Scientists have studied photosynthesis in plants for centuries, but an international team believes they have unlocked new secrets in nature’s great machine that could revolutionize sustainable fuels and fight climate change.
The team says it has found that it is possible to extract an electrical charge at the best possible point of photosynthesis. This means harvesting the maximum amount of electrons from the process for potential use in electrical grids and some types of batteries. It can also improve the development of biofuels. Although it is still early days, the findings, reported in the journal Nature, could reduce greenhouse gases in the atmosphere and provide insights into improving photovoltaic solar panels.
The key breakthrough came when researchers observed the process of photosynthesis on ultrafast time scales.
“We can take pictures at different times, which allows us to watch the changes in the sample really, really fast — millions of billions of times faster than your iPhone,” Dr. Tommy Bycki of the University of Cambridge’s Cavendish Laboratory told CNET.
The team used a technique called ultrafast transient absorption spectroscopy, which can be understood simply as illuminating a sample with laser pulses and recording what happens at extremely short intervals. This makes it possible to observe the electrons as they move through the entire process of photosynthesis.
Previous demonstrations have connected cyanobacteria, algae and other plants to electrodes to create so-called bio-photoelectrochemical cells, which engage in the process of photosynthesis to generate electricity.
Baikie said they were surprised to find a previously unknown energy flow path early in the process that could allow the charge to be extracted in a more efficient way.
“We rely on plants for everything we eat and all the air we breathe, and maybe we can use their electrons, too.”
Scientists have found that the place in the cell where photosynthesis begins is a “leakage” of electrons. In nature, this can protect plants from the harmful parts of sunlight.
The discovery of the new, permeable pathway could also have major implications for the production of renewable biofuels, typically derived from plants or algae. Biofuels can be carbon neutral because they both take in carbon dioxide when plants are grown and release it back into the atmosphere when they are burned, compared to fossil fuels that release carbon that has been stored deep in the Earth for centuries. How much carbon a biofuel adds to or removes from the atmosphere depends on how the plants are grown and how the fuel is produced.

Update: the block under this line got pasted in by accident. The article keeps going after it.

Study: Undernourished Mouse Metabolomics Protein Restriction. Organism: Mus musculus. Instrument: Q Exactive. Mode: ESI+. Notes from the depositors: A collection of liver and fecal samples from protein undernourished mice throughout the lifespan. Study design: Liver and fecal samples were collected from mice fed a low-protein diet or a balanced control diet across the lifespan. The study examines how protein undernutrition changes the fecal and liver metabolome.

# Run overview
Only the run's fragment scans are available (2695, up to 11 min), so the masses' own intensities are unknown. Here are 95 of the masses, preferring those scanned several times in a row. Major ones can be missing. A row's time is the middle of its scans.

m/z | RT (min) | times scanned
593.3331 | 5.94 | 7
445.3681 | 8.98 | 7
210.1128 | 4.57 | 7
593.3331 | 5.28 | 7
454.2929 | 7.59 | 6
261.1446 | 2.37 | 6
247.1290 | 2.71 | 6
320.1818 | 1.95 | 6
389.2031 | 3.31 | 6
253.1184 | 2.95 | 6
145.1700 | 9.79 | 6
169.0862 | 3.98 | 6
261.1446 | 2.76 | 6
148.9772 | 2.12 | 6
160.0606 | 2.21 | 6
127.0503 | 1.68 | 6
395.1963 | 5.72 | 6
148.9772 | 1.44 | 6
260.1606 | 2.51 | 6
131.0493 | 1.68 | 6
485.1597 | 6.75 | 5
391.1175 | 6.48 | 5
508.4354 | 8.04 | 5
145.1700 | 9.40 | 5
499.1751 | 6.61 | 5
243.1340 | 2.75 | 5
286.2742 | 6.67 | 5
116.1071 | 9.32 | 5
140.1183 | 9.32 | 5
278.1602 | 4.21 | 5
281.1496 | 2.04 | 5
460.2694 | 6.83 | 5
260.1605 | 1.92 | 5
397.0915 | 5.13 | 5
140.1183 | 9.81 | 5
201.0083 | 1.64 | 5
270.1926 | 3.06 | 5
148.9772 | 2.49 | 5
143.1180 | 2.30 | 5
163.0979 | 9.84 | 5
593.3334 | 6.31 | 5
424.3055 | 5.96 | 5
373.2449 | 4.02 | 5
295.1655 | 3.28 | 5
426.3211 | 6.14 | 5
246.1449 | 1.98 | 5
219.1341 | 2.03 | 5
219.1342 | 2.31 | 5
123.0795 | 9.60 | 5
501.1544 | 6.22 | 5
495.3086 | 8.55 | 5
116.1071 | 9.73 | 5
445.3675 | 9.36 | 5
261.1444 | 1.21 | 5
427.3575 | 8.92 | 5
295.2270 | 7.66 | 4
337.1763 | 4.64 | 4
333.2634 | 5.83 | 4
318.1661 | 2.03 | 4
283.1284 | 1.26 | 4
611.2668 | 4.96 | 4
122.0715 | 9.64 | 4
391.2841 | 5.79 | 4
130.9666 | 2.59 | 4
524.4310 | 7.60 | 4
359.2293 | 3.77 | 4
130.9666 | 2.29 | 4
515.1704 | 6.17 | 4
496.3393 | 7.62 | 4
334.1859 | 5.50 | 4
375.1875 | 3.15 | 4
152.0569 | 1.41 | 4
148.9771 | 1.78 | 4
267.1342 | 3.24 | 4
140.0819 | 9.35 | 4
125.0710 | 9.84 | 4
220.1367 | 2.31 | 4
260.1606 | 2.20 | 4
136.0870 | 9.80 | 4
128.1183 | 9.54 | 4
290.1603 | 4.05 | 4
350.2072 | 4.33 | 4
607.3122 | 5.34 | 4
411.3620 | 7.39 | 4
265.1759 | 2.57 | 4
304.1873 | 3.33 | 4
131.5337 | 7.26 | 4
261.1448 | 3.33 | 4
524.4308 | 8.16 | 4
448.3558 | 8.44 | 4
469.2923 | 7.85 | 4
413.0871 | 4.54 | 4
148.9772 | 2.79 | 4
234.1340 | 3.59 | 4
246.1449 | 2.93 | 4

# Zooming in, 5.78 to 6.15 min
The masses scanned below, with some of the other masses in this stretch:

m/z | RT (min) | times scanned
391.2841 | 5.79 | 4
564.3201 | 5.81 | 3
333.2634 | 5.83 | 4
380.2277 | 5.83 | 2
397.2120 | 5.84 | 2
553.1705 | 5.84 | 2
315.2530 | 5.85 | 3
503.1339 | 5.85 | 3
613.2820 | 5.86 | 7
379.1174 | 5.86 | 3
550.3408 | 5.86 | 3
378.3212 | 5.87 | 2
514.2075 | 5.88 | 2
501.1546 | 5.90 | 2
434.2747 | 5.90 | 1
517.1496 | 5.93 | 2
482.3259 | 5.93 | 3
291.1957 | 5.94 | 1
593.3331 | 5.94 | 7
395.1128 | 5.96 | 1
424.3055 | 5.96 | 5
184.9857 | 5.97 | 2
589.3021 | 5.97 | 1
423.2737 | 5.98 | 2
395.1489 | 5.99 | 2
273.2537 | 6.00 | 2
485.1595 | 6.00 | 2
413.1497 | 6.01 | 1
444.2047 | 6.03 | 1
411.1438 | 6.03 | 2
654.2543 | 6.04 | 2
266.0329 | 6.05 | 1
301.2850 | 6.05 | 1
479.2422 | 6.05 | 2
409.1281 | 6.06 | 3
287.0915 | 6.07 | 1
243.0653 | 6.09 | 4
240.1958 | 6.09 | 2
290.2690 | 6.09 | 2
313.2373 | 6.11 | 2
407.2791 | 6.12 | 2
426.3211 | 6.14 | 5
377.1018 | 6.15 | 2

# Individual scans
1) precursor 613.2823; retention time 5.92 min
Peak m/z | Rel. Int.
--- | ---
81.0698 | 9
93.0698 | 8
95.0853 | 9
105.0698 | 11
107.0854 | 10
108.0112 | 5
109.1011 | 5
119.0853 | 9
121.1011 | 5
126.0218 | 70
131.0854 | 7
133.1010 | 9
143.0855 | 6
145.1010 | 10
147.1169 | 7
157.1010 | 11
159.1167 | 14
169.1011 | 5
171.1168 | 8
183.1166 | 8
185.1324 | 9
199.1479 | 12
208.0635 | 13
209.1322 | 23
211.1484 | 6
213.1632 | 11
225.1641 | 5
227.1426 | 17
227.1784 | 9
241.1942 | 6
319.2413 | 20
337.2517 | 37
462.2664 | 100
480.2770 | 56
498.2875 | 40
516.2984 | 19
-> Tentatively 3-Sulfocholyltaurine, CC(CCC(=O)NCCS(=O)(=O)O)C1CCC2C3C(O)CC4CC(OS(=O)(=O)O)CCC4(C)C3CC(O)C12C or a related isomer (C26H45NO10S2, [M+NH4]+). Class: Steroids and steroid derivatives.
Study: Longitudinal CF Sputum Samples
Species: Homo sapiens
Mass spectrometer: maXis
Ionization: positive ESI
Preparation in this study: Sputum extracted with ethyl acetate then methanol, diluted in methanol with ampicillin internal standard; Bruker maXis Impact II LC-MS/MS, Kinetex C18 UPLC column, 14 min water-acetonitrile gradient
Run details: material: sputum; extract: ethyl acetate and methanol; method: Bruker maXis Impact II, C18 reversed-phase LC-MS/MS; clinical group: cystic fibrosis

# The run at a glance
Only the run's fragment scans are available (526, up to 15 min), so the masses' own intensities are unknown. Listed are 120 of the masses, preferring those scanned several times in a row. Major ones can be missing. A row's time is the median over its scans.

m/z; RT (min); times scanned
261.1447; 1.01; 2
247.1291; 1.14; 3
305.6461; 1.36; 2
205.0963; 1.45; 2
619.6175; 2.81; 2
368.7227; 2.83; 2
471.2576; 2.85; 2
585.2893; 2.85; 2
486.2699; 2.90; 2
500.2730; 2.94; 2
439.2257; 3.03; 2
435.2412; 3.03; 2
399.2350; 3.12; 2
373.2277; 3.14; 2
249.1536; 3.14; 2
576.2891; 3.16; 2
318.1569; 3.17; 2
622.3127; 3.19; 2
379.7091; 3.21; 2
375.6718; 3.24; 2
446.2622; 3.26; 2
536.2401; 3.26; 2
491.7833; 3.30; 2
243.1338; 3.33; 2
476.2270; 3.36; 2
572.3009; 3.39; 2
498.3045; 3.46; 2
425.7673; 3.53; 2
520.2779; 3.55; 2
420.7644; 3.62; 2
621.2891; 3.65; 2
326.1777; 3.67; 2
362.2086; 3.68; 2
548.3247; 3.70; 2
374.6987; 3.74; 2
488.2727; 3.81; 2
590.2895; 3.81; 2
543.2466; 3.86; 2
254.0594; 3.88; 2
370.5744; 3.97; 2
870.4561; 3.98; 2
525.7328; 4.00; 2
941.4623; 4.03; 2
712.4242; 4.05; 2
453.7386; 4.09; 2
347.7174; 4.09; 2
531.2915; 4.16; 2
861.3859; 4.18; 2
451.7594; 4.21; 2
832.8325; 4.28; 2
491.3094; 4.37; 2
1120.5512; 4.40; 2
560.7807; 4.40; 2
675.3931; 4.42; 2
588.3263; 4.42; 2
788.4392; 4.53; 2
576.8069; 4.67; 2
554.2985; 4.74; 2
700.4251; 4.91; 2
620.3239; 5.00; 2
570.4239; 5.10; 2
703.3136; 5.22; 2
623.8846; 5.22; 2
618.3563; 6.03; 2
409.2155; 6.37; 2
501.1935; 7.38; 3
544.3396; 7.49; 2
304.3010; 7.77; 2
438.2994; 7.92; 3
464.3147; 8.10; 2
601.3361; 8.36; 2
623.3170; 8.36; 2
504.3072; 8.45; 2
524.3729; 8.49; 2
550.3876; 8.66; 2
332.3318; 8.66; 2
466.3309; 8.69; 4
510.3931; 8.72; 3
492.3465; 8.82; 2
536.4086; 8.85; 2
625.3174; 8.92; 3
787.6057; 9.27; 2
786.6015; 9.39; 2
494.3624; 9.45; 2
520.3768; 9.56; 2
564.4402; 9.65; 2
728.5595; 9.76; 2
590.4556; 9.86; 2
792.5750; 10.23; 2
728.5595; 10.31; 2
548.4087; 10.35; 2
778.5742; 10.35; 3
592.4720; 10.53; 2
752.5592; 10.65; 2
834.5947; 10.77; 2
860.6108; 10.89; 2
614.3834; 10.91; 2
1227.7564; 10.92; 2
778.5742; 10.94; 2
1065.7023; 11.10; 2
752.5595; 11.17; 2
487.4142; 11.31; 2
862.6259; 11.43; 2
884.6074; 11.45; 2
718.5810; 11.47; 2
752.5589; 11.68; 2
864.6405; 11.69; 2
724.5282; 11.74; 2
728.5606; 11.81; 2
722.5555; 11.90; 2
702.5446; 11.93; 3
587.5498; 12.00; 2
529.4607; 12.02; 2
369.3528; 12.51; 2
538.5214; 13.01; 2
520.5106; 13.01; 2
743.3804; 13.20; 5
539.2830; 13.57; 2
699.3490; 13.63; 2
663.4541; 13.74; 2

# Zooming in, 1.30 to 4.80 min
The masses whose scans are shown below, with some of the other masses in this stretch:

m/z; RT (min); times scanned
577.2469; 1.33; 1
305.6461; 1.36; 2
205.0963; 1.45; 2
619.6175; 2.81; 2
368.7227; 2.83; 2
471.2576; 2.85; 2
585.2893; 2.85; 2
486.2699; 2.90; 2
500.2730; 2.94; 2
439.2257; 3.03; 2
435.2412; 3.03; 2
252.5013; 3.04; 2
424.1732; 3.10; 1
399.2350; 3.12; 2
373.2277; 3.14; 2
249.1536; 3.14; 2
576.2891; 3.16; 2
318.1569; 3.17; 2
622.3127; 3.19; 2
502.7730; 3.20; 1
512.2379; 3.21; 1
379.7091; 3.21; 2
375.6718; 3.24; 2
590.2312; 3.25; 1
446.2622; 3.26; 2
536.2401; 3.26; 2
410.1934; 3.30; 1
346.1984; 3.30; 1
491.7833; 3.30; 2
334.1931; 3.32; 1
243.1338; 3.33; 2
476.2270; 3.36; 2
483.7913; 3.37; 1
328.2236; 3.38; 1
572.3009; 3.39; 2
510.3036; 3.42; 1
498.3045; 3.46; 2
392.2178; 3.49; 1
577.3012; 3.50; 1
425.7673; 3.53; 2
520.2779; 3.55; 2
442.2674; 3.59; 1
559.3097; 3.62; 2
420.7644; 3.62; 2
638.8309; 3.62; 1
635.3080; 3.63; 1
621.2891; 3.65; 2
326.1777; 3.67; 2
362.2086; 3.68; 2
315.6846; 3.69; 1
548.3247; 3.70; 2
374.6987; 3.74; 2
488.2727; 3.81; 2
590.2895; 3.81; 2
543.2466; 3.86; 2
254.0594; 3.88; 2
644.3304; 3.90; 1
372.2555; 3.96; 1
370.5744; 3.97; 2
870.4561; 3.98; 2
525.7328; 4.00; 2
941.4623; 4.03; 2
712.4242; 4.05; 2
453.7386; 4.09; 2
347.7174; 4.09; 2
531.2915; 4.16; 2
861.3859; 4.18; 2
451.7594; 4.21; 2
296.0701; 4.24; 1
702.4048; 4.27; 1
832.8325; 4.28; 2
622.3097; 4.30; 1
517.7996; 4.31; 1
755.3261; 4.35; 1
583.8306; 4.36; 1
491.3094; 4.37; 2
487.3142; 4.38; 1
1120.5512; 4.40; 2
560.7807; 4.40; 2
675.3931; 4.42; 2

This research can be used to develop more efficient processes for creating biofuels.
“This is a completely new approach to biofuel production. We collect electrons from the earliest and most powerful points of photosynthesis and redirect them there,” research coordinator Dr. Jenny Zhang, also of Cambridge, said by email.
Zhang says others have tried to harvest electrons from an earlier point in the photosynthetic process, but concluded it was impossible. She says at first the team was convinced they had made a mistake.
“It took us a while to convince ourselves that we did,” Zhang said in a statement.
The breakthrough essentially promises to harness more of the incredible efficiency of photosynthesis when it comes to converting sunlight into energy.
“What makes photosynthesis really special is its almost 100% efficiency in converting light into electrons,” Baiki explained. “By understanding the mechanisms of photosynthesis, we can use this knowledge to inspire us to improve existing solar cell technology.”
In addition to more efficient energy production, fine-tuning photosynthesis may also allow plants to better absorb and store carbon dioxide, helping to combat climate change in the process.
Zhang envisions a future where the use of photosynthesis allows us to “grow our energy the way we grow our food,” but to do so through organisms like cyanobacteria that won’t require competition with food production.
In fact, she says the new insights gleaned from this research could actually boost crops by making them more tolerant of intense sunlight.
“In the long term, if we can generate renewable energy and fuels from self-generating, self-recycling living materials, that would be one of the greenest opportunities one can imagine to move forward for sustainability.”